“Rainforest Masters” (08/07/14) – In Mongolia’s stark Altai Mountains, Hazen Audel quickly learns that the greatest ally to a Kazakh hunter is another stealth predator: the golden eagle. For the Kazakhs, who raise the eagles from a young age and release mature birds back into the wild to breed, eagle hunting means survival.
The birds take down wolves and foxes — vital food supplies for the Kazakhs who also use the fur as an essential tool for battling the long, harsh Mongolian winters. Audel has 10 days to strengthen his bond with one spectacular bird, which requires spitting into the bird’s mouth to gain trust.
Before heading out on his first hunt, Audel will need to master riding a semi-domesticated horse along the near-vertical mountain slopes … all while balancing a massive eagle on his arm in sub-zero temperatures. The feat proves to be one of his most difficult challenges yet, as he misses out on capturing prime prey. Can he perfect his skills, or will the tribe go home empty-handed?
When it comes to enduring dense Amazonian jungle or the unrelenting Kalahari Desert sun, it isn’t modern technology but ancient know-how that can mean the critical difference between life and death. Reading a single, broken blade of grass … echoing a subtle animal call – these are tribal survival skills refined over centuries and mastered over a lifetime. In places where survival depends on bonding with a majestic golden eagle or interpreting the movements of constantly shifting sea ice, it’s time to leave domesticated life behind to Survive the Tribe.
National Geographic Channel’s “Survive the Tribe” tracks wilderness guide and survival instructor Hazen Audel as he journeys to some of the world’s most remote and inhospitable places, immersing himself into local cultures to learn survival skills that have kept tribal people alive against the odds for thousands of years. He has 10 days to study each tribe’s skills before taking on the toughest tribal challenges that will force him to the very limit. In order to survive, Audel must rely on natural instinct, ancient wisdom and a high tolerance for drinking cow’s blood.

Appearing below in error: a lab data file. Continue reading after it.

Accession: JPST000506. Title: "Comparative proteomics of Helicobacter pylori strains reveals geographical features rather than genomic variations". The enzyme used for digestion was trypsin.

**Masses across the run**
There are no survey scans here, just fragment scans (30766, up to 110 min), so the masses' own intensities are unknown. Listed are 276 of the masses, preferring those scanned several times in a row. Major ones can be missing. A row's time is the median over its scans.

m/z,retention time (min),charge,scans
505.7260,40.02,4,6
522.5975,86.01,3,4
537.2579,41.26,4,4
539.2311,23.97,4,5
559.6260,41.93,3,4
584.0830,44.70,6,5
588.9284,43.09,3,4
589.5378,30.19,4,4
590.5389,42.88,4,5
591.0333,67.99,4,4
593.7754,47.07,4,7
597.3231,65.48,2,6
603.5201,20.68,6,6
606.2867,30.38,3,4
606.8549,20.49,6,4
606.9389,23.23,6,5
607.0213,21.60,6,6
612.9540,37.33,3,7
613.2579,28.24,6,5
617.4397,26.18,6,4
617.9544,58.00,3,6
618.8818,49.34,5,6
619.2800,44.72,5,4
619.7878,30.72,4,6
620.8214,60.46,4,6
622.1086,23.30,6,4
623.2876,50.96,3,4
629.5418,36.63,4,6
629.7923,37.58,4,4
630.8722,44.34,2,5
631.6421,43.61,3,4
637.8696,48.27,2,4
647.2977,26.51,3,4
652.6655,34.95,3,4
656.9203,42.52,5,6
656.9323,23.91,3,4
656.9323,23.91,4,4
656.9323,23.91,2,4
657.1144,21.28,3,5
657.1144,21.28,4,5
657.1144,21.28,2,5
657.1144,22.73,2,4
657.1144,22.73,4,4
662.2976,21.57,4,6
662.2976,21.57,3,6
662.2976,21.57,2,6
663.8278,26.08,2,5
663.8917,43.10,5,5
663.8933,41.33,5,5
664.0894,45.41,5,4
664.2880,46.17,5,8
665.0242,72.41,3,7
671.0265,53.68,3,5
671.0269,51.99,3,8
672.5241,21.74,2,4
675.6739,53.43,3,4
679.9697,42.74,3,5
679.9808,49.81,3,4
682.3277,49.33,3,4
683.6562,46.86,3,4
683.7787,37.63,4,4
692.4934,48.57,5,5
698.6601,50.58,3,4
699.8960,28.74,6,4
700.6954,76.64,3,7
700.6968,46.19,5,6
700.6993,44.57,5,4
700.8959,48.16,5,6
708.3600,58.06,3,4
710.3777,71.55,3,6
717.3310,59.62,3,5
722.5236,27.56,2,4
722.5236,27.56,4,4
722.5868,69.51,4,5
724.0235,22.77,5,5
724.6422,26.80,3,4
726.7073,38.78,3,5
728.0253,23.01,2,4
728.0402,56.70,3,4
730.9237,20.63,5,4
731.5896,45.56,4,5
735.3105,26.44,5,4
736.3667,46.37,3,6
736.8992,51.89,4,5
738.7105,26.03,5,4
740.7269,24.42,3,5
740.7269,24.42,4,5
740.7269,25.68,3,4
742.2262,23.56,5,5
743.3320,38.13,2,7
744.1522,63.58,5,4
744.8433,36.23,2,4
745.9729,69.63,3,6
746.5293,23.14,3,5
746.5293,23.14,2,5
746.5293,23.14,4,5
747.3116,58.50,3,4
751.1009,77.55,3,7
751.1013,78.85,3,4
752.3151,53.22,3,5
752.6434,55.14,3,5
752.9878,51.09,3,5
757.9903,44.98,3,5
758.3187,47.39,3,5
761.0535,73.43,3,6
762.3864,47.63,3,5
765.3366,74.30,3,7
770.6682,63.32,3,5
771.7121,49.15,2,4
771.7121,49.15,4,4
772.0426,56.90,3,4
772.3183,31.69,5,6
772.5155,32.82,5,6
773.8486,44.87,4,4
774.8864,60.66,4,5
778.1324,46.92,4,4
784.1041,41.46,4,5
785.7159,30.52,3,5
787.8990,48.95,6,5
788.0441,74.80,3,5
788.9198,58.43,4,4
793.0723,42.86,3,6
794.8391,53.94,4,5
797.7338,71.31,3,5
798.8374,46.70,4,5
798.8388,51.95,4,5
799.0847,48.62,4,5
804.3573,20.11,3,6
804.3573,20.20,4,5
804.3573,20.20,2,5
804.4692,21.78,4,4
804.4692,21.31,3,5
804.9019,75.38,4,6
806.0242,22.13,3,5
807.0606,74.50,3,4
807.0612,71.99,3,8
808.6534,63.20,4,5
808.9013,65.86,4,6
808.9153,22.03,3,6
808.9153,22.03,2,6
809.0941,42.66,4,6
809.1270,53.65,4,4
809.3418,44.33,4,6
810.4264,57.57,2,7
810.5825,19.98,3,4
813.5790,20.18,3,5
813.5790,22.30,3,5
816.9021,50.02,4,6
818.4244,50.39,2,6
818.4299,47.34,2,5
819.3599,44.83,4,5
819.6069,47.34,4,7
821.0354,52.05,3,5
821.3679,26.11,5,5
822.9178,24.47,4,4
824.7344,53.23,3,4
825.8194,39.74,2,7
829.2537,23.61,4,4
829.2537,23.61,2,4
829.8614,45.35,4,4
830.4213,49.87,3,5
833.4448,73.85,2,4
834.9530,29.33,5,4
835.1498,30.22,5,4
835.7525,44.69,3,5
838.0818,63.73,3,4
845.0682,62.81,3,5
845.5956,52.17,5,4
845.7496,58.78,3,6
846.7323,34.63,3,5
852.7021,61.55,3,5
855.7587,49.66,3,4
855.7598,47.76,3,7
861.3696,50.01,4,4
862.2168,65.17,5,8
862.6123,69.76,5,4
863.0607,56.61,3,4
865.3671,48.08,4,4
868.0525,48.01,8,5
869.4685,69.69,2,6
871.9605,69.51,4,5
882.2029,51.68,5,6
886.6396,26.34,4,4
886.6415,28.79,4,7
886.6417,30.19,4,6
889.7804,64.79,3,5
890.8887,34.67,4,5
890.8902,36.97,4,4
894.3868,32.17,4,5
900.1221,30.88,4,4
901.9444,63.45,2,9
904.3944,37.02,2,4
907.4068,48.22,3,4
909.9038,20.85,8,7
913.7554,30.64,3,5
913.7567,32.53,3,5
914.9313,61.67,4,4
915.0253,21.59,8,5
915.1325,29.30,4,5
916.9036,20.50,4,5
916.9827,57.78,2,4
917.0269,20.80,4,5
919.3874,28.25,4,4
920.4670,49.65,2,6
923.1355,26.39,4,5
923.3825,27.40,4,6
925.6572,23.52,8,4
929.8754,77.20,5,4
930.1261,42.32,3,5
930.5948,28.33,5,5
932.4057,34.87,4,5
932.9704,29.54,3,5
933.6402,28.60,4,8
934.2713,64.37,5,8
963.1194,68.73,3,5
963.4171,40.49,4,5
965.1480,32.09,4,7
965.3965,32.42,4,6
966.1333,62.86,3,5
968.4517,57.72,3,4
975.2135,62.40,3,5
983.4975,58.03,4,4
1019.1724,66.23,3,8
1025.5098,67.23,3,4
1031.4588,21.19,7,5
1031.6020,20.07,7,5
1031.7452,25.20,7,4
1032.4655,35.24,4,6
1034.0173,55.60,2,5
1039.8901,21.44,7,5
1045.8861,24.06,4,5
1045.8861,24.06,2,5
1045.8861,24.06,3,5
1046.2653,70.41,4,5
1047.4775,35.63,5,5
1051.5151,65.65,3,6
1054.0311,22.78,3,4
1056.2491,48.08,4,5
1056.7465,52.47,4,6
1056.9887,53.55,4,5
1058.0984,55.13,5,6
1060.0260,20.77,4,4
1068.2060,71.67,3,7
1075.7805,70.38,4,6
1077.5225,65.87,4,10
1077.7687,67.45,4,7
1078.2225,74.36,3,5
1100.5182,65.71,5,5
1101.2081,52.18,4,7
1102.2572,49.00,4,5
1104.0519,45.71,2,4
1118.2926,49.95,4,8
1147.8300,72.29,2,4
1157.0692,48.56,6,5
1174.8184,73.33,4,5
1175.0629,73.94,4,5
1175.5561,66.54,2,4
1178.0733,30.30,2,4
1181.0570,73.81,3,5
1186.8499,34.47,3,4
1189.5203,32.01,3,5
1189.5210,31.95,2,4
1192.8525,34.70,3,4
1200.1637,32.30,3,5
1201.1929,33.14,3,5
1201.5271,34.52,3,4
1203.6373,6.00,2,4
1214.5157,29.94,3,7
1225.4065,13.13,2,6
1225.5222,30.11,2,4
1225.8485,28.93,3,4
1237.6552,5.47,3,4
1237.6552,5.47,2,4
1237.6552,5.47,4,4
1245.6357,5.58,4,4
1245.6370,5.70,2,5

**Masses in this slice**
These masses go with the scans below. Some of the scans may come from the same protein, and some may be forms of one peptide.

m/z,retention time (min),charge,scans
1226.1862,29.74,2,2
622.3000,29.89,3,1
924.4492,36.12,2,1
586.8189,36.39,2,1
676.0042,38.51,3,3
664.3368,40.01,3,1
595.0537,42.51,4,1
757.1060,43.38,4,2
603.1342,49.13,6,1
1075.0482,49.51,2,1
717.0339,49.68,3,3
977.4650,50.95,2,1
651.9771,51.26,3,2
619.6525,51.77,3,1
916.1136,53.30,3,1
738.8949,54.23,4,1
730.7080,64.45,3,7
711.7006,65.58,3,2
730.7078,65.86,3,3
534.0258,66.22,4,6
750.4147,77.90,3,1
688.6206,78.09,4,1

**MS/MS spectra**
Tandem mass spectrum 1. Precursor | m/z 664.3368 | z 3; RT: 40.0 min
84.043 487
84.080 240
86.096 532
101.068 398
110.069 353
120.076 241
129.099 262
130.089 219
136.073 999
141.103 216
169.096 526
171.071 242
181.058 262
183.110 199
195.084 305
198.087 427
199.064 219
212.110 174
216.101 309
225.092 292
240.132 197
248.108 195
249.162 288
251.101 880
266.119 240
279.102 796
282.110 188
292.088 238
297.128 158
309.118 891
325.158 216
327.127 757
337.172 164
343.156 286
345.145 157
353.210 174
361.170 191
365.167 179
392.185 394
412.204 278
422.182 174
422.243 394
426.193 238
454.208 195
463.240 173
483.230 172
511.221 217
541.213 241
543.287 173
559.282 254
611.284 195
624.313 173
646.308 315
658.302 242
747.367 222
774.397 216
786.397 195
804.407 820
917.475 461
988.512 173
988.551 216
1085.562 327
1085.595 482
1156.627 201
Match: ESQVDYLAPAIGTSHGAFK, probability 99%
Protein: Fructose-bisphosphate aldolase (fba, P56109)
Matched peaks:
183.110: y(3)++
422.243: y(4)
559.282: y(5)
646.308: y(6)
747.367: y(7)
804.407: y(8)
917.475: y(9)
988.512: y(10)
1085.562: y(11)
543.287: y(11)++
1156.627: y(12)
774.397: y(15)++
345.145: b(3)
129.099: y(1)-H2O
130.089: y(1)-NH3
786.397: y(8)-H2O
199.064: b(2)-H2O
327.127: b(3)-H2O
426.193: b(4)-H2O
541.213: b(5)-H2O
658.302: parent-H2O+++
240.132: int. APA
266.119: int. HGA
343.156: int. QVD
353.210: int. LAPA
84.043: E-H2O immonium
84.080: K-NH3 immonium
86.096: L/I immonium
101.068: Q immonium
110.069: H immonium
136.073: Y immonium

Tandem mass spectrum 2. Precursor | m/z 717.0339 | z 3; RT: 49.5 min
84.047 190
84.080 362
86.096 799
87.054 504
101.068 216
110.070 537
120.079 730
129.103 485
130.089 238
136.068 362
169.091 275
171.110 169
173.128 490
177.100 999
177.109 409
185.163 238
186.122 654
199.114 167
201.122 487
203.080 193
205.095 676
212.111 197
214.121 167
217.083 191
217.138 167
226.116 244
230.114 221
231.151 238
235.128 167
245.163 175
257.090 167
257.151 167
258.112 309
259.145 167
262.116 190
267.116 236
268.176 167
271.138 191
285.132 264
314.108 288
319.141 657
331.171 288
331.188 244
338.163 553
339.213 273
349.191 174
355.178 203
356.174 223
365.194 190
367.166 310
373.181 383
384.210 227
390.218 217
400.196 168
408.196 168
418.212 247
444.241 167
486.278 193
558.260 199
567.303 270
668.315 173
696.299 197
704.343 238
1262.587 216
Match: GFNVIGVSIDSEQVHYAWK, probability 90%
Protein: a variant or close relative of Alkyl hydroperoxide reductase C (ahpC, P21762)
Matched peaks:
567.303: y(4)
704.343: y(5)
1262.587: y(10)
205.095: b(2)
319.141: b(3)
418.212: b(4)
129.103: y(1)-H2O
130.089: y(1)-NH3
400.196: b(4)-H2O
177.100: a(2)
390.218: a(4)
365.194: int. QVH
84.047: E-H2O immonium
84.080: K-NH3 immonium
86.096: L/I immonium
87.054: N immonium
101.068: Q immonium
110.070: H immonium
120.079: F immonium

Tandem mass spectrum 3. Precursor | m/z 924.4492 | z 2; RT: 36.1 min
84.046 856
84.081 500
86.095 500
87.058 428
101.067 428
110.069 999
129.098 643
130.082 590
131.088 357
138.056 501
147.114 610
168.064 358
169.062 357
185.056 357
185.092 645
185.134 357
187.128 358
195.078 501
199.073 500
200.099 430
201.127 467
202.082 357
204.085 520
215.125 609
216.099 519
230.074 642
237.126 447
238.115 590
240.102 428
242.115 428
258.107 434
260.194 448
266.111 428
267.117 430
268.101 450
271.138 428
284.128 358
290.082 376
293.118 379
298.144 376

Along the way, Audel experiences first hand the incredible perseverance, rugged beauty and amazing fortitude that only come from living on the edge. In Survive the Tribe, he must build shelters, construct weapons and forge metal using the skills imparted to him from tribal elders before joining traditional hunts that have been an integral part of the tribes’ survival for generations.
“Survive the Tribe” is produced for National Geographic Channel (NGC) by Icon Films. For Icon Films, executive producers are Harry Marshall and Laura Marshall, and the series producer is Nicholas White. For NGC, executive producers are Kevin Mohs and Carolyn Payne; vice president of production and development is Noel Siegel; and executive vice president, programming and strategy is Heather Moran.